People stand trial for ‘Nigerian letters’ scam in Malaga

POSIDONIA-WATCH: Inspecting Posidonia in the Cabo de Gata-Nijar marine reserve Photo credit: Junta de Andalucia

THE 168 people to stand trial in Malaga over an international ‘Nigerian letters’ scam face a combined 1,596 years in prison.

Malaga’s Public Prosecutor is seeking nine-and-a-half year jail terms for each of the people – most of them Nigerians – accused of sending fake letters telling recipients they had won lottery prizes.

The case dubbed ‘Nilo’ is due to begin in November in Malaga but the large number of people accused is causing practical problems. Malaga’s largest courtroom is being used for the ongoing ‘Malaya’ corruption case.

An alternative location is yet to be found for a trial expected to last until at least May 2012. But of the 168 people accused, only 110 have been located, while there is a search and arrest warrant for the others.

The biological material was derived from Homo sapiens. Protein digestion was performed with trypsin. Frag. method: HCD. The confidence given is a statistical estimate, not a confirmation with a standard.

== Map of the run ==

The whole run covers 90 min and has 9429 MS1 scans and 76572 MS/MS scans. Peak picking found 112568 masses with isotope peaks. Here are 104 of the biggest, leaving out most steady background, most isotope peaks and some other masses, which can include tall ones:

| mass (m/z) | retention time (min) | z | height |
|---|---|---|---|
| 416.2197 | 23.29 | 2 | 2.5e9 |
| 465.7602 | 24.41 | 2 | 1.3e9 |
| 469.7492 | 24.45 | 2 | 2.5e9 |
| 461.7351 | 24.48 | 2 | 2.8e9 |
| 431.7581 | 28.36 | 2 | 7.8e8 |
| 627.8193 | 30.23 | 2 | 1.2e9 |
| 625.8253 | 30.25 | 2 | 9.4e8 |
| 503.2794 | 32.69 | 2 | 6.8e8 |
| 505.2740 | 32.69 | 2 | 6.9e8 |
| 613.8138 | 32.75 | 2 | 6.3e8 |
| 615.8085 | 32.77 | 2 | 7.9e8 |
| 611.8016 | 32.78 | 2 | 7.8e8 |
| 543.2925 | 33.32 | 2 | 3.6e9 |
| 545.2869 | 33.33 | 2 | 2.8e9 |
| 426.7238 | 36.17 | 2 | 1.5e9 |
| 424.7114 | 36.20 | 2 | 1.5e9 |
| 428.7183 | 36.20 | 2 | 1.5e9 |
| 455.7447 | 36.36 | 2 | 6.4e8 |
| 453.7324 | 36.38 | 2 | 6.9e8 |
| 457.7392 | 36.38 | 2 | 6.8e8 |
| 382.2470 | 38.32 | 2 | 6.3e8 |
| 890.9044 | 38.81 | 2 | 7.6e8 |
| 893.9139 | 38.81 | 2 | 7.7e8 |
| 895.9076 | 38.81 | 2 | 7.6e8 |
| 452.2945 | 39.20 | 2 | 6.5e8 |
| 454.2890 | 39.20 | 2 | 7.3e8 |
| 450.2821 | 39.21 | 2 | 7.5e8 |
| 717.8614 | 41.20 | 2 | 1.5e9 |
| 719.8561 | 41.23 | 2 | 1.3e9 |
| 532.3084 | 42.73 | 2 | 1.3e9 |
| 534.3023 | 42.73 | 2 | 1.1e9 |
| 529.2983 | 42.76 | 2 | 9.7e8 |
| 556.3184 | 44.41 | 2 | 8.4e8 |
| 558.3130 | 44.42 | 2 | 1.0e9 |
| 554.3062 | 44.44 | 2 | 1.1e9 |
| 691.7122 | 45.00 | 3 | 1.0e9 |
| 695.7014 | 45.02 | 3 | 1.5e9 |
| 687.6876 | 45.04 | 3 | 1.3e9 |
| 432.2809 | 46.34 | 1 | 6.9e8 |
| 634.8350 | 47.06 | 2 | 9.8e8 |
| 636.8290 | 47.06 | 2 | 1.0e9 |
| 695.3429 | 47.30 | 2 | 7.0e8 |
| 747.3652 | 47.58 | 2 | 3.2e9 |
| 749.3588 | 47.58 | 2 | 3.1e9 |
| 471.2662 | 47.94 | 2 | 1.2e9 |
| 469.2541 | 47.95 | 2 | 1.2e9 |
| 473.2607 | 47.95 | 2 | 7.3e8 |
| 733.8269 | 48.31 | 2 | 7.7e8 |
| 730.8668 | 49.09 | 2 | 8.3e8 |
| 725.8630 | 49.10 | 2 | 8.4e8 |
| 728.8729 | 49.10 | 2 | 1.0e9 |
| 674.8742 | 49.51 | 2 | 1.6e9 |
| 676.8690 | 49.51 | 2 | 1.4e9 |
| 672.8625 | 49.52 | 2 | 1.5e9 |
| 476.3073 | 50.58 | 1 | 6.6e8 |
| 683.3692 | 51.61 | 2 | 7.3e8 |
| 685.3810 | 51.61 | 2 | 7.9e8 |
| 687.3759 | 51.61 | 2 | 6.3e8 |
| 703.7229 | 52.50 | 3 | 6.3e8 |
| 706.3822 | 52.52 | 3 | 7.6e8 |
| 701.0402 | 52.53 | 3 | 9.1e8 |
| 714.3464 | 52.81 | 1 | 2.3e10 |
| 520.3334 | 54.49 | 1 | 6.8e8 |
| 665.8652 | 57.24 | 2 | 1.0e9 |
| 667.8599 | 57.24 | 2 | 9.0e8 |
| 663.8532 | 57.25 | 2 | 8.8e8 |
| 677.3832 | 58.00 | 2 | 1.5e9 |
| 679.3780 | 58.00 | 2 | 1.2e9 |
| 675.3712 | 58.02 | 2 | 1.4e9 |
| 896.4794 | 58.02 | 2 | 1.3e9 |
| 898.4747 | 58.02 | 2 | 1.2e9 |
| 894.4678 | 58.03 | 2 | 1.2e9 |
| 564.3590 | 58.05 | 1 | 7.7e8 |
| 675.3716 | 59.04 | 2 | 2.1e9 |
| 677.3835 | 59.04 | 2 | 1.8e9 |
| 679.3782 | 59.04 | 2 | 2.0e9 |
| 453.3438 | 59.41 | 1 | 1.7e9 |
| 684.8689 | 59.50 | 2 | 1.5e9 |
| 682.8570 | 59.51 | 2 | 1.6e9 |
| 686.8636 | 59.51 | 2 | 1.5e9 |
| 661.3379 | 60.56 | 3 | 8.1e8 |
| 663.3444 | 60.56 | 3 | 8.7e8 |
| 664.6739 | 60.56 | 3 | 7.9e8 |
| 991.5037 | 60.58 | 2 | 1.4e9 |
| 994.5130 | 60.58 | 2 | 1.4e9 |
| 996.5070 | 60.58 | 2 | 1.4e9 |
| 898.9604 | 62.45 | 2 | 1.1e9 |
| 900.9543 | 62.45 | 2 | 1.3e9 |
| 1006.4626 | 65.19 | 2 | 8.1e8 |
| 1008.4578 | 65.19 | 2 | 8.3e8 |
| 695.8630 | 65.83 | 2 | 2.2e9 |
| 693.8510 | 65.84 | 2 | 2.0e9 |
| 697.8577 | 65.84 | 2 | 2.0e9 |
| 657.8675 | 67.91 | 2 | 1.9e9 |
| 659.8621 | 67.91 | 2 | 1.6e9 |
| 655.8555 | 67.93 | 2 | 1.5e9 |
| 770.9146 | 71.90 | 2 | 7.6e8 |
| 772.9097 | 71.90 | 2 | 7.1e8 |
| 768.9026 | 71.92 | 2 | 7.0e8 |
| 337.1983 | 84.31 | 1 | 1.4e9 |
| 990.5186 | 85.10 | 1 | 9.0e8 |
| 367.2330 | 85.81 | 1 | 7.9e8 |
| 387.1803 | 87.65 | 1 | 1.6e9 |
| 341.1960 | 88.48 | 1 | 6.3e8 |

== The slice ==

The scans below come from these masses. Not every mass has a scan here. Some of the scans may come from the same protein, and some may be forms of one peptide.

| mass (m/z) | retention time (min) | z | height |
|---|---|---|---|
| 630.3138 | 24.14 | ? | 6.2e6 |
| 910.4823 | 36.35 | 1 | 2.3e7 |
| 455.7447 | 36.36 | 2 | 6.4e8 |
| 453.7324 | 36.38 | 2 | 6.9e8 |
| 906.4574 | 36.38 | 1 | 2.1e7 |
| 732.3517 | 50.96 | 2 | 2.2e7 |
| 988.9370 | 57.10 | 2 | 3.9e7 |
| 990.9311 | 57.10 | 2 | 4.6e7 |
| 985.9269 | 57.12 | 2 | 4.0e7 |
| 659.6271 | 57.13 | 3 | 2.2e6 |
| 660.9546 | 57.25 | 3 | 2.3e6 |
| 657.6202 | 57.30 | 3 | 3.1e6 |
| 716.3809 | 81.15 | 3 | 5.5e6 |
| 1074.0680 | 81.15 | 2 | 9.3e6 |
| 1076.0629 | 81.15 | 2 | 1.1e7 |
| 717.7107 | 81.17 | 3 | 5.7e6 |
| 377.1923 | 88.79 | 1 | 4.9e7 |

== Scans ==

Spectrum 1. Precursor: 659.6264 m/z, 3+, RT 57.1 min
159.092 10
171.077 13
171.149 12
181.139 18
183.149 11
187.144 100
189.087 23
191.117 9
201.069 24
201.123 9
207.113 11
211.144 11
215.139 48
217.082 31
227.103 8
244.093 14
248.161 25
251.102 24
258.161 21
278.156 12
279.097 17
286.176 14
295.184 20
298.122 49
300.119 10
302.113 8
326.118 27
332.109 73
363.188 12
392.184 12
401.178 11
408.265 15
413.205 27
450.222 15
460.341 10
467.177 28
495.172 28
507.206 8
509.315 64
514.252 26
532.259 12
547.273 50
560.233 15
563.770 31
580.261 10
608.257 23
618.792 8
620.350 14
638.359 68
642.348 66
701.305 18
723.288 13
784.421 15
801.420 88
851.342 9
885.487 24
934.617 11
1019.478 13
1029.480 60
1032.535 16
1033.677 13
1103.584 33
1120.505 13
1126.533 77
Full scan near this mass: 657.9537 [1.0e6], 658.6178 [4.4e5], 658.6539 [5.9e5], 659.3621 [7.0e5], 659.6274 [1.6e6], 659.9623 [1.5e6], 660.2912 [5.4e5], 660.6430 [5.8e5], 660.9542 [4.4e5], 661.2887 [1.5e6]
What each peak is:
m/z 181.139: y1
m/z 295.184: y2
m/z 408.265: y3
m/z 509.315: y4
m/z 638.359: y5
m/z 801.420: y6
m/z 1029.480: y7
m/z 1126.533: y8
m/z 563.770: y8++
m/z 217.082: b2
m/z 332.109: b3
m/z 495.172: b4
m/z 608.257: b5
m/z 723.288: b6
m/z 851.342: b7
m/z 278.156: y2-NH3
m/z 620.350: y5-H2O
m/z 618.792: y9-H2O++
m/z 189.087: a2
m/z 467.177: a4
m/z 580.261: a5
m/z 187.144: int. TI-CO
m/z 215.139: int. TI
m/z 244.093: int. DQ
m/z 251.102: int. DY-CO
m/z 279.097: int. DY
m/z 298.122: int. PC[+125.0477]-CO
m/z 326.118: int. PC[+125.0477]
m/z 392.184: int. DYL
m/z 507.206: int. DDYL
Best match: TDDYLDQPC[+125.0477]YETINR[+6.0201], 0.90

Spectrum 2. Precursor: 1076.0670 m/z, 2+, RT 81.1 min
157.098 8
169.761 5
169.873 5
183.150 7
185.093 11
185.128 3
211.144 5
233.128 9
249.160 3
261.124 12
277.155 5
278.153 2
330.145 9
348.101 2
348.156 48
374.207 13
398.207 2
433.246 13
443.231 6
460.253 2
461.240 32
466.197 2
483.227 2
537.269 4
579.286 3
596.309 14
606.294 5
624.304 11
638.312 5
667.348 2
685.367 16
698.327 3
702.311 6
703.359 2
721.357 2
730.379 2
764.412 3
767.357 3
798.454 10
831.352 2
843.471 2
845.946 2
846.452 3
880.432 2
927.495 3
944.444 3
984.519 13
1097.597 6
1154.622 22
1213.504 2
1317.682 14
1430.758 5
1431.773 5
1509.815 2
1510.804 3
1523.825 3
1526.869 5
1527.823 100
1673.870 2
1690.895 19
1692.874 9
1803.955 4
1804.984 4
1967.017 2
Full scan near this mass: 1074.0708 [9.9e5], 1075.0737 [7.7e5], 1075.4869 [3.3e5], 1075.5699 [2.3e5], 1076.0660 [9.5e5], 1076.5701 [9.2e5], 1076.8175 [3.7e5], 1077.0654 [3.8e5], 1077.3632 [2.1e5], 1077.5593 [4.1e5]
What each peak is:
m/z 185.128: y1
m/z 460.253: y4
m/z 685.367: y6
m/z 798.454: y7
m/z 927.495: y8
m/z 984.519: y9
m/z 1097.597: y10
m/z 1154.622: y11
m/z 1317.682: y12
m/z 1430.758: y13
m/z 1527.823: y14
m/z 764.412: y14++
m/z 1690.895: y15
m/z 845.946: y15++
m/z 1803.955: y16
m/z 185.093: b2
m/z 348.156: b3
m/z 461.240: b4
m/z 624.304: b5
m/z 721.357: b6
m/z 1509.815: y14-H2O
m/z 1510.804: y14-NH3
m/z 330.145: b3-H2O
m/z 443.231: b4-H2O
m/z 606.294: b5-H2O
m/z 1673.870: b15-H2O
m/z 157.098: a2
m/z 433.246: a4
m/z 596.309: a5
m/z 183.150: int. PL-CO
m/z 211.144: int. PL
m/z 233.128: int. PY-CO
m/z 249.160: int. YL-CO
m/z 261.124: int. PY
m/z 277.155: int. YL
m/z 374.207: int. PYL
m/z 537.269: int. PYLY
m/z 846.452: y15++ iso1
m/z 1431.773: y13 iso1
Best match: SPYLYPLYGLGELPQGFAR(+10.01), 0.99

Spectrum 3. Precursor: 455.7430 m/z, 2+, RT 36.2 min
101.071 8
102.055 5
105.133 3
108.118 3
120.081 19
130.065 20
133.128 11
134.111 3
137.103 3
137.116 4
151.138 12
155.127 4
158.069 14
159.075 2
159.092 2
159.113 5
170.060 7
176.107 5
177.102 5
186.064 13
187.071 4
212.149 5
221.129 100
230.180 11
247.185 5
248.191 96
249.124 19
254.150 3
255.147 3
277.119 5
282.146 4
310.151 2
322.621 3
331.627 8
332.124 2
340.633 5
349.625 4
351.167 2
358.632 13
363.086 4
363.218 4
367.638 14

And only 29 of the 236 witnesses have been located. This was the first investigation handled by Malaga’s Anti-corruption Prosecutor, and began in July 2005 in Malaga when 310 people were arrested.

More than 250 were remanded to prison.

The scam reached victims in almost 30 countries, who paid quantities of between €525 and €96,000 after receiving a letter in which they were told they had won a prize on the Spanish lottery (which they had not) and requesting a certain amount of money to carry out the proceedings to pay out the prize money.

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